B.C. Premier Christy Clark is weighing in on the case of murdered teen Serena Vermeersch, saying that she believes some violent high-risk offenders should never be released.
"I'm not an advocate for 'lock 'em up, throw away the key' justice, but I think there are exceptions to that," she told CBC Radio One's Rick Cluff on The Early Edition today.
'There is no amount of monitoring that is as good as keeping someone behind bars.' - B.C. Premier Christy Clark
Clark was reacting to the news that 43-year-old Raymond Lee Caissie, who was released in 2013 after serving 22 years in prison for a violent sexual assault, was arrested and charged with second-degree murder in the death of the 17-year-old girl.
Vermeersch's body was found Tuesday evening last week by railroad tracks in East Newton, along the path she would take to walk home from her bus stop.
Though Caissie has yet to go to trial, the possibility that he could be the person responsible for Vermeersch's death has prompted some tough talk from the premier and other leaders in B.C. and across the country.
"I think he could have been kept in jail," Clark said.
"On what grounds?" CBC's Rick Cluff asked.
"This is the thing. We can review how we monitor offenders like that… but ultimately, the only way to prevent dangerous repeat offenders from committing other crimes is to not let them out into the community," Clark said. "There is no amount of monitoring that is as good as keeping someone behind bars."
Clark's comments echoed the goal federal Justice Minister Peter MacKay expressed following question period yesterday.
"We’re looking at ways in which the very worst, those who are most violent, those who have committed offences, murder, in concert with other violent offences against the public and the individual, that they’re never released," MacKay said.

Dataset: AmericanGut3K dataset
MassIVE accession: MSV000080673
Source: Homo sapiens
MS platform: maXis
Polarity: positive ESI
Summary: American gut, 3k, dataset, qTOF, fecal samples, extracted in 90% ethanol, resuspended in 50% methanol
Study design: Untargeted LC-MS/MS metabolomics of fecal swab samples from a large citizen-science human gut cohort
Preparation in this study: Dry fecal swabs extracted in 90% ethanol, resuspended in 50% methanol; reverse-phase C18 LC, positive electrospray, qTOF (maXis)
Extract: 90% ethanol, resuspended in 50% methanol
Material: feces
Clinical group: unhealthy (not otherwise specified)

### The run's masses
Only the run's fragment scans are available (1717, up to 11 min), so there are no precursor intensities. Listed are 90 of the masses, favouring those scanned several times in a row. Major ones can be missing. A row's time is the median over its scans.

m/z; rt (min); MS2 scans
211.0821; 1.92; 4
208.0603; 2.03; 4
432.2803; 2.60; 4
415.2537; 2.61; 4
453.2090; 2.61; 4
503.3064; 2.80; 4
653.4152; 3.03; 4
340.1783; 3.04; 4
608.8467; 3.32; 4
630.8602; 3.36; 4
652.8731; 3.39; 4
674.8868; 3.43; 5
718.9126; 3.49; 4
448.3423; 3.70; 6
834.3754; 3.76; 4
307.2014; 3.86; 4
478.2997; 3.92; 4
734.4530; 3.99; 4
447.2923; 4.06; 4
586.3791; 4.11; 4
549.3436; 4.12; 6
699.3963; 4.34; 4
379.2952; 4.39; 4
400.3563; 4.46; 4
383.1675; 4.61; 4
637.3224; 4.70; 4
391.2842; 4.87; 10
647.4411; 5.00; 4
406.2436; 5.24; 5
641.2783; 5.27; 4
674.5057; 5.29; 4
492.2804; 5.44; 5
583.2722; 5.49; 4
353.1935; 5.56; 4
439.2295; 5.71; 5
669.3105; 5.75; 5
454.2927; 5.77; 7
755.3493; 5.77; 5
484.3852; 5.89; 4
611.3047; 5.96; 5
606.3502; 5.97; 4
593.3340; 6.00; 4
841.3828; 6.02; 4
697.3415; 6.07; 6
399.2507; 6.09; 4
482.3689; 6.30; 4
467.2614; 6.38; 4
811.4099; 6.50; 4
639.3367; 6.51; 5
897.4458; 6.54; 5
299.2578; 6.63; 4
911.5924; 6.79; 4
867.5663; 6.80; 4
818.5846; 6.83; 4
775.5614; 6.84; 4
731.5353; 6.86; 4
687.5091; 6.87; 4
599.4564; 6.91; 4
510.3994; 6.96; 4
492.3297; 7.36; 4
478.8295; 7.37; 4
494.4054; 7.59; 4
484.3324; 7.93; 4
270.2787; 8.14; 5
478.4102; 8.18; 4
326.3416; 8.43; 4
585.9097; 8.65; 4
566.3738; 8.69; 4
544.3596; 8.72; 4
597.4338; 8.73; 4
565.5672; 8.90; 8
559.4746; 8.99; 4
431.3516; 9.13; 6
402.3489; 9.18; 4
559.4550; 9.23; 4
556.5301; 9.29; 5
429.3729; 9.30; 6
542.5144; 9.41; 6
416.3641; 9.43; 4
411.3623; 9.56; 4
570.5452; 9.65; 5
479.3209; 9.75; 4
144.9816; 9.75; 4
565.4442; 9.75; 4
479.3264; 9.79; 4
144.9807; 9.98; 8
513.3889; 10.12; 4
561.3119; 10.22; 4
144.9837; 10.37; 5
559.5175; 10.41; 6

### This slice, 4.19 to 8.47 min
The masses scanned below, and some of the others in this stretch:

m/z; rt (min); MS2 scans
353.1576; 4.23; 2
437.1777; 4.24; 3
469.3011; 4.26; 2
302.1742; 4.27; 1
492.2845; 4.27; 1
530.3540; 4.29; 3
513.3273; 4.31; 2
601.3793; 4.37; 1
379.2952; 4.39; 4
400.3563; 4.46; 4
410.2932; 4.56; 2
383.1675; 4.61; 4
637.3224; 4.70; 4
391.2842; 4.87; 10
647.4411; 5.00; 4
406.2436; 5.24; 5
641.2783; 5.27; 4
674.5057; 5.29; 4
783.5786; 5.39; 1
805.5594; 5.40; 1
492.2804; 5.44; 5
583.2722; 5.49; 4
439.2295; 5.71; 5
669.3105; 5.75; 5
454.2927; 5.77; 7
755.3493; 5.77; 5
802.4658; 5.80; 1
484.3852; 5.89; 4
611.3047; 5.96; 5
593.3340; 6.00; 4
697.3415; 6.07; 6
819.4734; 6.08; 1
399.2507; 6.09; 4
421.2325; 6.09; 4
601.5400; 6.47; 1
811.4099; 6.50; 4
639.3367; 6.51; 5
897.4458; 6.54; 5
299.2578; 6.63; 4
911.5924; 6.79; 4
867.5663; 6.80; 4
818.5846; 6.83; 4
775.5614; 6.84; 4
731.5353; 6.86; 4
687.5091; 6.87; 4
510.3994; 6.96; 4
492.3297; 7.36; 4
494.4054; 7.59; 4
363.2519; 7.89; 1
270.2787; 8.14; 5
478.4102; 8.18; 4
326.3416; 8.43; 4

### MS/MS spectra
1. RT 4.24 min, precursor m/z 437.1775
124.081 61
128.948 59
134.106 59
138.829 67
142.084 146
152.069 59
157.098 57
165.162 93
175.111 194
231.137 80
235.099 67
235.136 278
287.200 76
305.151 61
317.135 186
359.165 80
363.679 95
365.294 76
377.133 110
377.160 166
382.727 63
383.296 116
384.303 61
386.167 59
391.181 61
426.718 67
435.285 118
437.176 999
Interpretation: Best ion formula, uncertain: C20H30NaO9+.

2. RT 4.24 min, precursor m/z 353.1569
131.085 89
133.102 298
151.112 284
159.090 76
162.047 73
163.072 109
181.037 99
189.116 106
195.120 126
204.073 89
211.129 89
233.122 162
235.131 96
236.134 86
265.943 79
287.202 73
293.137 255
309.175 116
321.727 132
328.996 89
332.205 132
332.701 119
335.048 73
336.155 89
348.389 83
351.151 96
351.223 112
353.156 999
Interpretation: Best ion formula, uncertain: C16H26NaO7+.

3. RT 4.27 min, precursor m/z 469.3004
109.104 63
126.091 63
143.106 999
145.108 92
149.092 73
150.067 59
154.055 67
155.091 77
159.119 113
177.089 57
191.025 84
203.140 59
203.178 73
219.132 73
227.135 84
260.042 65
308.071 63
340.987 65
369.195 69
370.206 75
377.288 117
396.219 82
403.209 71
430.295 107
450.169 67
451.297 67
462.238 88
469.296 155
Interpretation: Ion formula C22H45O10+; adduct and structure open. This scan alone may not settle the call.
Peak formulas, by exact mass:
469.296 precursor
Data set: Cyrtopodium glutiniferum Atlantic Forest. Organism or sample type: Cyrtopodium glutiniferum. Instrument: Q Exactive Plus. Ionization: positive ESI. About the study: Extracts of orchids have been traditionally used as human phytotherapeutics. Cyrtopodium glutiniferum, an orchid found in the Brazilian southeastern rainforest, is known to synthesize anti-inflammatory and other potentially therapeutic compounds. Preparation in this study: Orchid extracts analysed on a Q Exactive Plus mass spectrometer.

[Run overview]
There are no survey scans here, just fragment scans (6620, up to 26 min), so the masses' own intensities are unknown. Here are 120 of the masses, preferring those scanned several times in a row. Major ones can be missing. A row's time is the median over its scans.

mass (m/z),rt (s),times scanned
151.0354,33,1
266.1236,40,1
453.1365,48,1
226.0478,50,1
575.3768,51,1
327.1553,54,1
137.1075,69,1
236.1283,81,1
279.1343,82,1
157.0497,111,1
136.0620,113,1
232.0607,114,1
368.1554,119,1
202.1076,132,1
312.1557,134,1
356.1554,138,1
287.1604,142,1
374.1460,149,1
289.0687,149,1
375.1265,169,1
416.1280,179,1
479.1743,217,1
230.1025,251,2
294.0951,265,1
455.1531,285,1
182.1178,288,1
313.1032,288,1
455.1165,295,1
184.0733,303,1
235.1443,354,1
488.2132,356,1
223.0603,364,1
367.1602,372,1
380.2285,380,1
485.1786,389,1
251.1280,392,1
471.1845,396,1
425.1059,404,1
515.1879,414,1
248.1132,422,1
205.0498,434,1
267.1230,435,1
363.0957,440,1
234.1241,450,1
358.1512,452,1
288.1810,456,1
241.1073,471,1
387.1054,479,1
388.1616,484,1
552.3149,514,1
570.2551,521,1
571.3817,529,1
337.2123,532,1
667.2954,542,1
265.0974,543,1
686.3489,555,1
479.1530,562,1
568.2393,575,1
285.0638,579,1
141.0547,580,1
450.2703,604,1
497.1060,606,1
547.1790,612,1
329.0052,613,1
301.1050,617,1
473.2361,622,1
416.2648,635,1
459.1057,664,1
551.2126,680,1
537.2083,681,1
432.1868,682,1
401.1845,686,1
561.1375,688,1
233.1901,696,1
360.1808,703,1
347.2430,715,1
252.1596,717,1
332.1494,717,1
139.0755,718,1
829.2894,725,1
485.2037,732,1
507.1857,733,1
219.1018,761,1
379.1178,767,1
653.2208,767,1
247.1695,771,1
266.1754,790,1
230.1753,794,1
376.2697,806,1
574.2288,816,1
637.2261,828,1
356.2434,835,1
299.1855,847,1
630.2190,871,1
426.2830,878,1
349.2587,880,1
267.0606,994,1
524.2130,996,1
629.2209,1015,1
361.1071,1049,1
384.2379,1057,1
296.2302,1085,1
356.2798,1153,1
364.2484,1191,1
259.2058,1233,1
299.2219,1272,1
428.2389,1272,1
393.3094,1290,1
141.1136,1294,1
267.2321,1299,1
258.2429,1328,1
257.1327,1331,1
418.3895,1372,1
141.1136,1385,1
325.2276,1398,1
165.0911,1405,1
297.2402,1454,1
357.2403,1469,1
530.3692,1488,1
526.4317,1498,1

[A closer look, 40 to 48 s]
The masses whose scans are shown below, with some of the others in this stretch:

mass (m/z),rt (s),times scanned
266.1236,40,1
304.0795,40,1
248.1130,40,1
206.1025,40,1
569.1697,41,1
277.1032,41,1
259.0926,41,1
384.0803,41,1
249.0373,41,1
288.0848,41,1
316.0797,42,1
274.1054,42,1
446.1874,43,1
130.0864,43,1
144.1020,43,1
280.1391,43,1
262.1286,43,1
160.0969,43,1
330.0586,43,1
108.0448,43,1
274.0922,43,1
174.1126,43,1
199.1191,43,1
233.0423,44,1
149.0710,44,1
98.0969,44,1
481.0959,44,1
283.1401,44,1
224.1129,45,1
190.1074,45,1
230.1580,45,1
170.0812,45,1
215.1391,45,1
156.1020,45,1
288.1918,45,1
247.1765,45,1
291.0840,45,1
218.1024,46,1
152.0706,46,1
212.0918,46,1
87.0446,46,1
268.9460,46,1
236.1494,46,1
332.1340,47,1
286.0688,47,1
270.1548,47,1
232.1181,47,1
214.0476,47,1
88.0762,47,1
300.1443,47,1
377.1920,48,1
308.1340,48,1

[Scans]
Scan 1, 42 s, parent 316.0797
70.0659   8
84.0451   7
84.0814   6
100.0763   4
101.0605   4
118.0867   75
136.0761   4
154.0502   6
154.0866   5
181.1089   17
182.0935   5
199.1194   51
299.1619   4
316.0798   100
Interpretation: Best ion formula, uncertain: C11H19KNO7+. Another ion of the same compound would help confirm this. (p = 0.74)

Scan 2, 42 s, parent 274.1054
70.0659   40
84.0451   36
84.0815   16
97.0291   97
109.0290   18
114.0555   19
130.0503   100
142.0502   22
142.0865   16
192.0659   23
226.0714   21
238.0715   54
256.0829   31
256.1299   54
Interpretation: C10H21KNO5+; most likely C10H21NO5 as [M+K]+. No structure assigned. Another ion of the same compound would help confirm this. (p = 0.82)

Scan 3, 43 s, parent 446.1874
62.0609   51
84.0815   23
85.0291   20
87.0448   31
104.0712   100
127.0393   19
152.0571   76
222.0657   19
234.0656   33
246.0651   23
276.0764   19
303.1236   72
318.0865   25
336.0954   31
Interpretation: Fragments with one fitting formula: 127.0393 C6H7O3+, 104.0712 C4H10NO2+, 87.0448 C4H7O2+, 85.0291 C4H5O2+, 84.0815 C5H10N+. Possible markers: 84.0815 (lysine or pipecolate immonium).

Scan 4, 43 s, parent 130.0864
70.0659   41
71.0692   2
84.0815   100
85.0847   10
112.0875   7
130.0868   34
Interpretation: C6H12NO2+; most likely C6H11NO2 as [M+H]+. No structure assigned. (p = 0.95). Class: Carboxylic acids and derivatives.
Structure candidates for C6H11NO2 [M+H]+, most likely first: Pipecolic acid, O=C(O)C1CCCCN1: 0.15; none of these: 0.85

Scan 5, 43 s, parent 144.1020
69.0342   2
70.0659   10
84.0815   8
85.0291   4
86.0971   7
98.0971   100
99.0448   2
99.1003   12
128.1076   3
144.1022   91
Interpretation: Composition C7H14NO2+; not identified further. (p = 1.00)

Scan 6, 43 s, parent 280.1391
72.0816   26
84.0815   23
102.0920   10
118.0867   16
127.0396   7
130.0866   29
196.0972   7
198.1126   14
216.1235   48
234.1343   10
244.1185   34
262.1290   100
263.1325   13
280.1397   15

'The laws need to be changed.' - Surrey Mayor Dianne Watts
Surrey Mayor Dianne Watts said she had "significant concerns" when Caissie was released into her community last year, given the likelihood that he could reoffend.
Despite what the law says, Watts said someone with that risk "can't be released."
"The general public, their safety has to come first and foremost. I don't know how you can get around that. Right now the laws don't permit that, so therefore the laws need to be changed," she said.
Kash Heed, a former B.C. police chief who also served as B.C.'s solicitor general, also said Tuesday that someone with Caissie's level of risk should "absolutely not" have been released.
'You are not going to find a [more] tragic incident, a finer example of the laws in Canada that need to be changed.' - Kash Heed, former B.C. solicitor general
"Every indication was previously was that he was going to reoffend," Heed said. "The indications [came] from Crown counsel, from the trial judge, from the Appeal Court judge — even by his own admission that he was more comfortable in jail than out in the community."
Heed said that he wasn't sure whether a "dangerous offender" process was brought in for Caissie's case, but he said there are gaps in that process.
"You are not going to find a [more] tragic incident, a finer example of the laws in Canada that need to be changed when we deal with these sexual predators that cause havoc in society," he said.
But former B.C. attorney general Wally Oppal, speaking with CBC News Wednesday, said the task of identifying those "worst" offenders remains a problem.
"You can't in the absence of any kind of compelling evidence, start to take criminal proceedings against a person who has already served his or her sentence. And that's the real dilemma that you have here in a democracy," he said.